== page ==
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Dasatinib, which is also known as Sprycel®, is a drug that may be used to treat some people with chronic myeloid leukaemia| (CML). It can also be used to treat some adults with acute lymphoblastic leukaemia| (ALL).
You'll see your doctor regularly while you have this treatment so they can monitor its effects. This section should help you discuss any queries about your treatment and its side effects with your doctor or specialist nurse.
Dasatinib is a type of treatment called a tyrosine kinase inhibitor. Kinases are important proteins in the body that regulate how cells grow and divide.
Dasatinib works by blocking (inhibiting) signals within the leukaemia cells that make them grow and divide. Blocking the signals causes the cells to die.
Dasatinib is licensed as a treatment for people with:
The National Institute for Health and Clinical Excellence (NICE) currently gives advice on which new drugs or treatments should be available on the NHS in England and Wales. The Scottish Medicines Consortium (SMC) makes recommendations on the use of new drugs within the NHS in Scotland. NICE has not recommended the use of dasatinib. The SMC has recommended its use for people with CML but does not recommend it as a treatment for people with ALL.
If dasatinib isn’t recommended for you, it may not be available on the NHS, although you may be given it as part of a clinical trial. We have more information on what you can do if a treatment isn’t available.
Each person’s reaction to dasatinib is different. Some people have very few side effects while others may experience more. The side effects described here won't affect everyone having this treatment.
We have outlined the most common side effects but haven't included those that are rare and therefore unlikely to affect you. If you notice any effects that aren't listed here, discuss them with your doctor or specialist nurse.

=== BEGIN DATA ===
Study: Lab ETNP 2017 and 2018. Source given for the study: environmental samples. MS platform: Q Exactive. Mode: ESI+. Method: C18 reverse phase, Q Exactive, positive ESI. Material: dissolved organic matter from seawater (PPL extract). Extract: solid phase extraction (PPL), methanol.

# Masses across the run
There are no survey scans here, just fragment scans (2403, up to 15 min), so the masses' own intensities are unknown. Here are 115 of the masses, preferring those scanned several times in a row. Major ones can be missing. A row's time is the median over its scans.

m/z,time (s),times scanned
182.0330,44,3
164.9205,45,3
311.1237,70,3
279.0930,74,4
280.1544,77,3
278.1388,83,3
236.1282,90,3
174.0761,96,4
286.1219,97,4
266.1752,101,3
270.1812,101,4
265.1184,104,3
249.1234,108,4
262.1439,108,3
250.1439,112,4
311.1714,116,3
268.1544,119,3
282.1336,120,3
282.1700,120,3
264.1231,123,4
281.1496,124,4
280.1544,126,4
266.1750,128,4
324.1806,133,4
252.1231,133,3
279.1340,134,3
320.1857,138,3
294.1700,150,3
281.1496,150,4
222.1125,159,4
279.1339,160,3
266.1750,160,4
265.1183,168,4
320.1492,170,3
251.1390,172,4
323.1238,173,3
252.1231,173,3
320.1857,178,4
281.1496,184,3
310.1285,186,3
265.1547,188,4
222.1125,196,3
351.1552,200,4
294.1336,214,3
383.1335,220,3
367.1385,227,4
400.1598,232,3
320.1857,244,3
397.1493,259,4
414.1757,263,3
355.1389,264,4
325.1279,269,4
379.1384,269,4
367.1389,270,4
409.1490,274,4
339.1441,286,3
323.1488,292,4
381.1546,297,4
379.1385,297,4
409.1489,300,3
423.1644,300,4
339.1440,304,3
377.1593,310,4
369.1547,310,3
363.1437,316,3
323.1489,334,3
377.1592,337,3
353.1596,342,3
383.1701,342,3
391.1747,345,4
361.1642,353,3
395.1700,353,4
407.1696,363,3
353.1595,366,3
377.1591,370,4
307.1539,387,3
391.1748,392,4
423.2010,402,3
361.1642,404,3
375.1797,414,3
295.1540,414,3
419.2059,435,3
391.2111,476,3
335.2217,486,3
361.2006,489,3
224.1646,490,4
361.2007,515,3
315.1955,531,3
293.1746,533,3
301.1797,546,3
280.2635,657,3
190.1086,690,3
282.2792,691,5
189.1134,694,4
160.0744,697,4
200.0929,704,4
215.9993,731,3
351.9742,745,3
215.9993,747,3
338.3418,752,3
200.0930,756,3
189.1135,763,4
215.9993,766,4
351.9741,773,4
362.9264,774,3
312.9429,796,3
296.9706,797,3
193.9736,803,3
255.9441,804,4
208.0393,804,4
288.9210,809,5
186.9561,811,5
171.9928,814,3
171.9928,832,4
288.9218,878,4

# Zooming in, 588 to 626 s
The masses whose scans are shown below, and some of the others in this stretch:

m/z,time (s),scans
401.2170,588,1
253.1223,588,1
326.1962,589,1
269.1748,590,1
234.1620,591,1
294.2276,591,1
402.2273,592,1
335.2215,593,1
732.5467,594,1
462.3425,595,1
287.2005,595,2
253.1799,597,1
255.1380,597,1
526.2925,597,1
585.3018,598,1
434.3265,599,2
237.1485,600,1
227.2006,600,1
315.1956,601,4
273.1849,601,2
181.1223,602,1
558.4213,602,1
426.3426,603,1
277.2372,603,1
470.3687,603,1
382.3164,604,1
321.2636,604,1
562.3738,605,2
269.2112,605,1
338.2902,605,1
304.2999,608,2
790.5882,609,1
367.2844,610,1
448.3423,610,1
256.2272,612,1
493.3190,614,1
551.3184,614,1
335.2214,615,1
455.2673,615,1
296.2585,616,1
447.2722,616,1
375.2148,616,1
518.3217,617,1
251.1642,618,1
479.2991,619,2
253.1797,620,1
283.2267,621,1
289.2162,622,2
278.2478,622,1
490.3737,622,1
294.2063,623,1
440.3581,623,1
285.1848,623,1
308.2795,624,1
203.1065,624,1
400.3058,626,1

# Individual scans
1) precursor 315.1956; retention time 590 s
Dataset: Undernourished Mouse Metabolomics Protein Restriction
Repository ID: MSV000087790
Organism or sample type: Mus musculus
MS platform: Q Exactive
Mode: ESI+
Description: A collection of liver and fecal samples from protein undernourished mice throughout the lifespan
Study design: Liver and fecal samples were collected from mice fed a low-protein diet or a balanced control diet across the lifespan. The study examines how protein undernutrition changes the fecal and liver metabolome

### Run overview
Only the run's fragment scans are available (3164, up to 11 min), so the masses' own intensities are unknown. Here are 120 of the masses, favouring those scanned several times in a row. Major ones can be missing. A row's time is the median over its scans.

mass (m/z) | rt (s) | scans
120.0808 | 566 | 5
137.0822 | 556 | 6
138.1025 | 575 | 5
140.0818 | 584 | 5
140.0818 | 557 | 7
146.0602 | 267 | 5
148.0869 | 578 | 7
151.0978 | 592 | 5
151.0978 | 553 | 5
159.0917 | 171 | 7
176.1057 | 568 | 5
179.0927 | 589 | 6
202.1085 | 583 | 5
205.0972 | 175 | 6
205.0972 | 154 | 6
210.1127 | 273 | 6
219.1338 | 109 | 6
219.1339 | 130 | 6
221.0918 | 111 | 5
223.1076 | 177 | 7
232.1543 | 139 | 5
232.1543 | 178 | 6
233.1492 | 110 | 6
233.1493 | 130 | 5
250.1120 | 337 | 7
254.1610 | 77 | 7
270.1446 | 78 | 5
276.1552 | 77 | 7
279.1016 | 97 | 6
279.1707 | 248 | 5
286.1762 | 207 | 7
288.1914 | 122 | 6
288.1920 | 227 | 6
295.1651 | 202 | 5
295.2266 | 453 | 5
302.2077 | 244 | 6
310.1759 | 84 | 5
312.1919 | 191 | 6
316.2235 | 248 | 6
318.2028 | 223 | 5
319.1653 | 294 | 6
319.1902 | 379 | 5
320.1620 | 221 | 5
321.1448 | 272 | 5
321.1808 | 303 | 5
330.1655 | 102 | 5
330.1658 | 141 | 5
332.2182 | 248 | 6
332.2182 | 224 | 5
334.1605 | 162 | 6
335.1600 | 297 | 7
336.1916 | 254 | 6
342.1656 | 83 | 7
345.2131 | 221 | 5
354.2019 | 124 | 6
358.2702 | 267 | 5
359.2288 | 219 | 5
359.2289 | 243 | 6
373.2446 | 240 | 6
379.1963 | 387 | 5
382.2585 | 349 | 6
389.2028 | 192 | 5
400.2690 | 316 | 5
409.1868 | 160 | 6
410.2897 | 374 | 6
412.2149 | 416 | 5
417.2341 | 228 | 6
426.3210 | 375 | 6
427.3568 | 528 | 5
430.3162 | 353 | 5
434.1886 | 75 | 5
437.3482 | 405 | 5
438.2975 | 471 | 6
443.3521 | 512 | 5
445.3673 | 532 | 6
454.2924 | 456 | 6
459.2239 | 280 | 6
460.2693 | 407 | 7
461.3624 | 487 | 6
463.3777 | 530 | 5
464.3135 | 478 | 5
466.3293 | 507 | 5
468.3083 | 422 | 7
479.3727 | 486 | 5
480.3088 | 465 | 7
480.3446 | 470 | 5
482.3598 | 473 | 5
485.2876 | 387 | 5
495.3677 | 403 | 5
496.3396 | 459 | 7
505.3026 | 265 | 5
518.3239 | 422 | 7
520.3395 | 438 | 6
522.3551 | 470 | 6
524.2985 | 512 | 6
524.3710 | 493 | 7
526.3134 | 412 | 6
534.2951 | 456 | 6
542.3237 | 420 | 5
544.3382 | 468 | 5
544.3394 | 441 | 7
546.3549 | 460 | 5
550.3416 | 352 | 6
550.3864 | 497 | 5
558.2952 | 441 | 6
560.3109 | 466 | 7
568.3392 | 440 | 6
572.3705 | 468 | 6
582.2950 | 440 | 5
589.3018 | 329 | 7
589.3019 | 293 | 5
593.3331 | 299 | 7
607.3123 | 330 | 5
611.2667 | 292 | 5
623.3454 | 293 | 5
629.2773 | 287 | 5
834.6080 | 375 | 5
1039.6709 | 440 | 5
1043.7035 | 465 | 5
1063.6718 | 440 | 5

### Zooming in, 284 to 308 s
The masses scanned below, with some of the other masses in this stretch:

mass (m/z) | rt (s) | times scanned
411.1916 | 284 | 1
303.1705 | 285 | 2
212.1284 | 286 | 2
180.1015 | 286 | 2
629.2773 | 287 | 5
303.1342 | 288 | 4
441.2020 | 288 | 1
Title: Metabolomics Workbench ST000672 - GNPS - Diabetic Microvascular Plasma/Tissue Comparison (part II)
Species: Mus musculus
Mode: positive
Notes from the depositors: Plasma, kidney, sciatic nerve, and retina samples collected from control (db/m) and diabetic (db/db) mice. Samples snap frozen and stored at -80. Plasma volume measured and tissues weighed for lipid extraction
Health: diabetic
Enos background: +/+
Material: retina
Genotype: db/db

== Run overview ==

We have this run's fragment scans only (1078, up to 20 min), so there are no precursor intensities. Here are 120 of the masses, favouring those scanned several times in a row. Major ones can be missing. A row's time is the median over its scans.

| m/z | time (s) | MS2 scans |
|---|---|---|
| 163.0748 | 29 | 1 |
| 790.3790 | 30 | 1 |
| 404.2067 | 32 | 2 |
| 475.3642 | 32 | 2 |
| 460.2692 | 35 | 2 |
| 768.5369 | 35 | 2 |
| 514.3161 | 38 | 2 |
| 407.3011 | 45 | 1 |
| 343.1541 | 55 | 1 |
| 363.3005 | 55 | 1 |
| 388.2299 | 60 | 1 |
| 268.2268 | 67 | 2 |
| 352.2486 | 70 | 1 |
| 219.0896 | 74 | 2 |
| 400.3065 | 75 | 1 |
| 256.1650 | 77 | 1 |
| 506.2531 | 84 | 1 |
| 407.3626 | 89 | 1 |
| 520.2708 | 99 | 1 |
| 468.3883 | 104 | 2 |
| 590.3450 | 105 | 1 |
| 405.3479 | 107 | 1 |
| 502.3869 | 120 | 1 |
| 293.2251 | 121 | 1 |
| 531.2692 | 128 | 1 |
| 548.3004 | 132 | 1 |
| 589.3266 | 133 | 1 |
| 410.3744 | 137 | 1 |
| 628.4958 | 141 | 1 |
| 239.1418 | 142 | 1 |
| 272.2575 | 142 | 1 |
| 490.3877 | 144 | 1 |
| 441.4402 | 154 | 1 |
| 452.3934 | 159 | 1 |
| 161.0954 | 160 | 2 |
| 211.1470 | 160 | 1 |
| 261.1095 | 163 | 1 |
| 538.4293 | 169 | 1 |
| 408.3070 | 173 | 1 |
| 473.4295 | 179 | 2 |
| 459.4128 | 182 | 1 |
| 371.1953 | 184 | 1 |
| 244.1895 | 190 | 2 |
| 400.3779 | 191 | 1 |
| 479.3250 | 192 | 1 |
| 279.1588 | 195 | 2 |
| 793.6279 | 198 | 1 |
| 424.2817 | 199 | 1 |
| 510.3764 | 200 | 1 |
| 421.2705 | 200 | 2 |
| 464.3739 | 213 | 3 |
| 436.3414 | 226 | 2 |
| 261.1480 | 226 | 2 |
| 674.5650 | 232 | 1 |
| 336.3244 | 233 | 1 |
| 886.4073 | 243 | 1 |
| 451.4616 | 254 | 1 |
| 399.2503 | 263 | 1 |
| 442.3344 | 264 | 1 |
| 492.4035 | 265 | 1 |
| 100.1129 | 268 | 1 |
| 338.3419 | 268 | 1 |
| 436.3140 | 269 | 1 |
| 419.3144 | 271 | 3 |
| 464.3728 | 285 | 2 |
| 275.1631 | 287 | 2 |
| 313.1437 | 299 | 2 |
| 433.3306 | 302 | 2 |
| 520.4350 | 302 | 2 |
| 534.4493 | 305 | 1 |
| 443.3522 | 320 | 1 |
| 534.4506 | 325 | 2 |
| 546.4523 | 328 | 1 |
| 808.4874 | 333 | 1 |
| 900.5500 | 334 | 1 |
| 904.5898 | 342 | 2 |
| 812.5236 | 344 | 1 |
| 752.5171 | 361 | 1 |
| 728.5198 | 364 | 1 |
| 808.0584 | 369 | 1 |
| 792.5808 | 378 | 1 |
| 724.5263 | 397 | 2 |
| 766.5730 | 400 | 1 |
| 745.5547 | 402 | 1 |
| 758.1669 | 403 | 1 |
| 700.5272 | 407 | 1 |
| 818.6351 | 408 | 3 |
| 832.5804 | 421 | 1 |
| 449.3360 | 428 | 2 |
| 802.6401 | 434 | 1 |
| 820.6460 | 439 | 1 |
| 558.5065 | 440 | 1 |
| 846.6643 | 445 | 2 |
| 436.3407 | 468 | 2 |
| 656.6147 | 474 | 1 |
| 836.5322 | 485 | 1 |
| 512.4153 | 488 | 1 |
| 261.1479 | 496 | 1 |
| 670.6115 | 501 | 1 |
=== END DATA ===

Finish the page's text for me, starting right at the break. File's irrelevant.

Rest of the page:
The side effects of dasatinib are generally mild or moderate and usually stop once treatment finishes. However, sometimes more serious problems can occur. Side effects are most common during the first two months of treatment and may begin to gradually disappear after this.
However, late side effects can occur. Tell your doctor if any side effects continue or are troublesome.
This can affect different parts of your body. Most commonly it causes swelling of the ankles or swelling around the eyes. Fluid retention often settles without treatment, but if it doesn't, drugs that make you pass more urine (diuretics) can help get rid of some of the fluid.
A short course of steroids may also be helpful. Sometimes fluid may collect in the lining of the lungs (pleural effusion|). Rarely, it may collect in the abdominal space (ascites|) or in the sac around the heart (pericardial effusion).
Tell your doctor straight away if you develop a cough, chest pain, feel more breathless than usual or if you gain weight suddenly.
A small number of people may notice a change in their heart rhythm. Heartbeats may become less regular or the heart may feel as if it's beating too fast. If you notice any changes in your heart rhythm, tell your doctor immediately.
It’s important to let your doctor know straight away if you feel unwell or have any severe side effects, even if they’re not mentioned above.
It's important to let your doctor know straight away if you feel unwell or have any severe side effects, even if they're not mentioned above.
Some medicines, including those that you can buy in a shop or chemist, can be harmful to take when you’re taking dasatinib. Tell your doctor about any medicines you are taking, including over-the-counter drugs, complementary therapie|s and herbal drugs|.
Your ability to become pregnant or father a child may be affected by having this treatment. It's important to discuss fertility| with your doctor before starting treatment.
Little is known about the effects of dasatinib on a developing baby. Therefore, it is not advisable to become pregnant or father a child while taking this drug.
It’s not known whether dasatinib is present in semen or vaginal fluids. To protect your partner it’s safest to either avoid sex or use a barrier form of contraception for about 48 hours after treatment.
There is a potential risk that dasatinib may be present in breast milk so women are advised not to breastfeed during imatinib and for a few months afterwards.
If you’re admitted to hospital for a reason not related to the cancer, it’s important to tell the doctors and nurses looking after you that you are having dasatinib treatment. You should tell them the name of your cancer specialist so that they can ask for advice.
It’s a good idea to know who you should contact if you have any problems or troublesome side effects when you’re at home. During office hours you can contact the clinic or ward where you had your treatment. Your specialist nurse or doctor will tell you who to contact during the evening or at weekends.
Content last reviewed: 1 January 2013
Next planned review: 2015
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© Macmillan Cancer Support 2013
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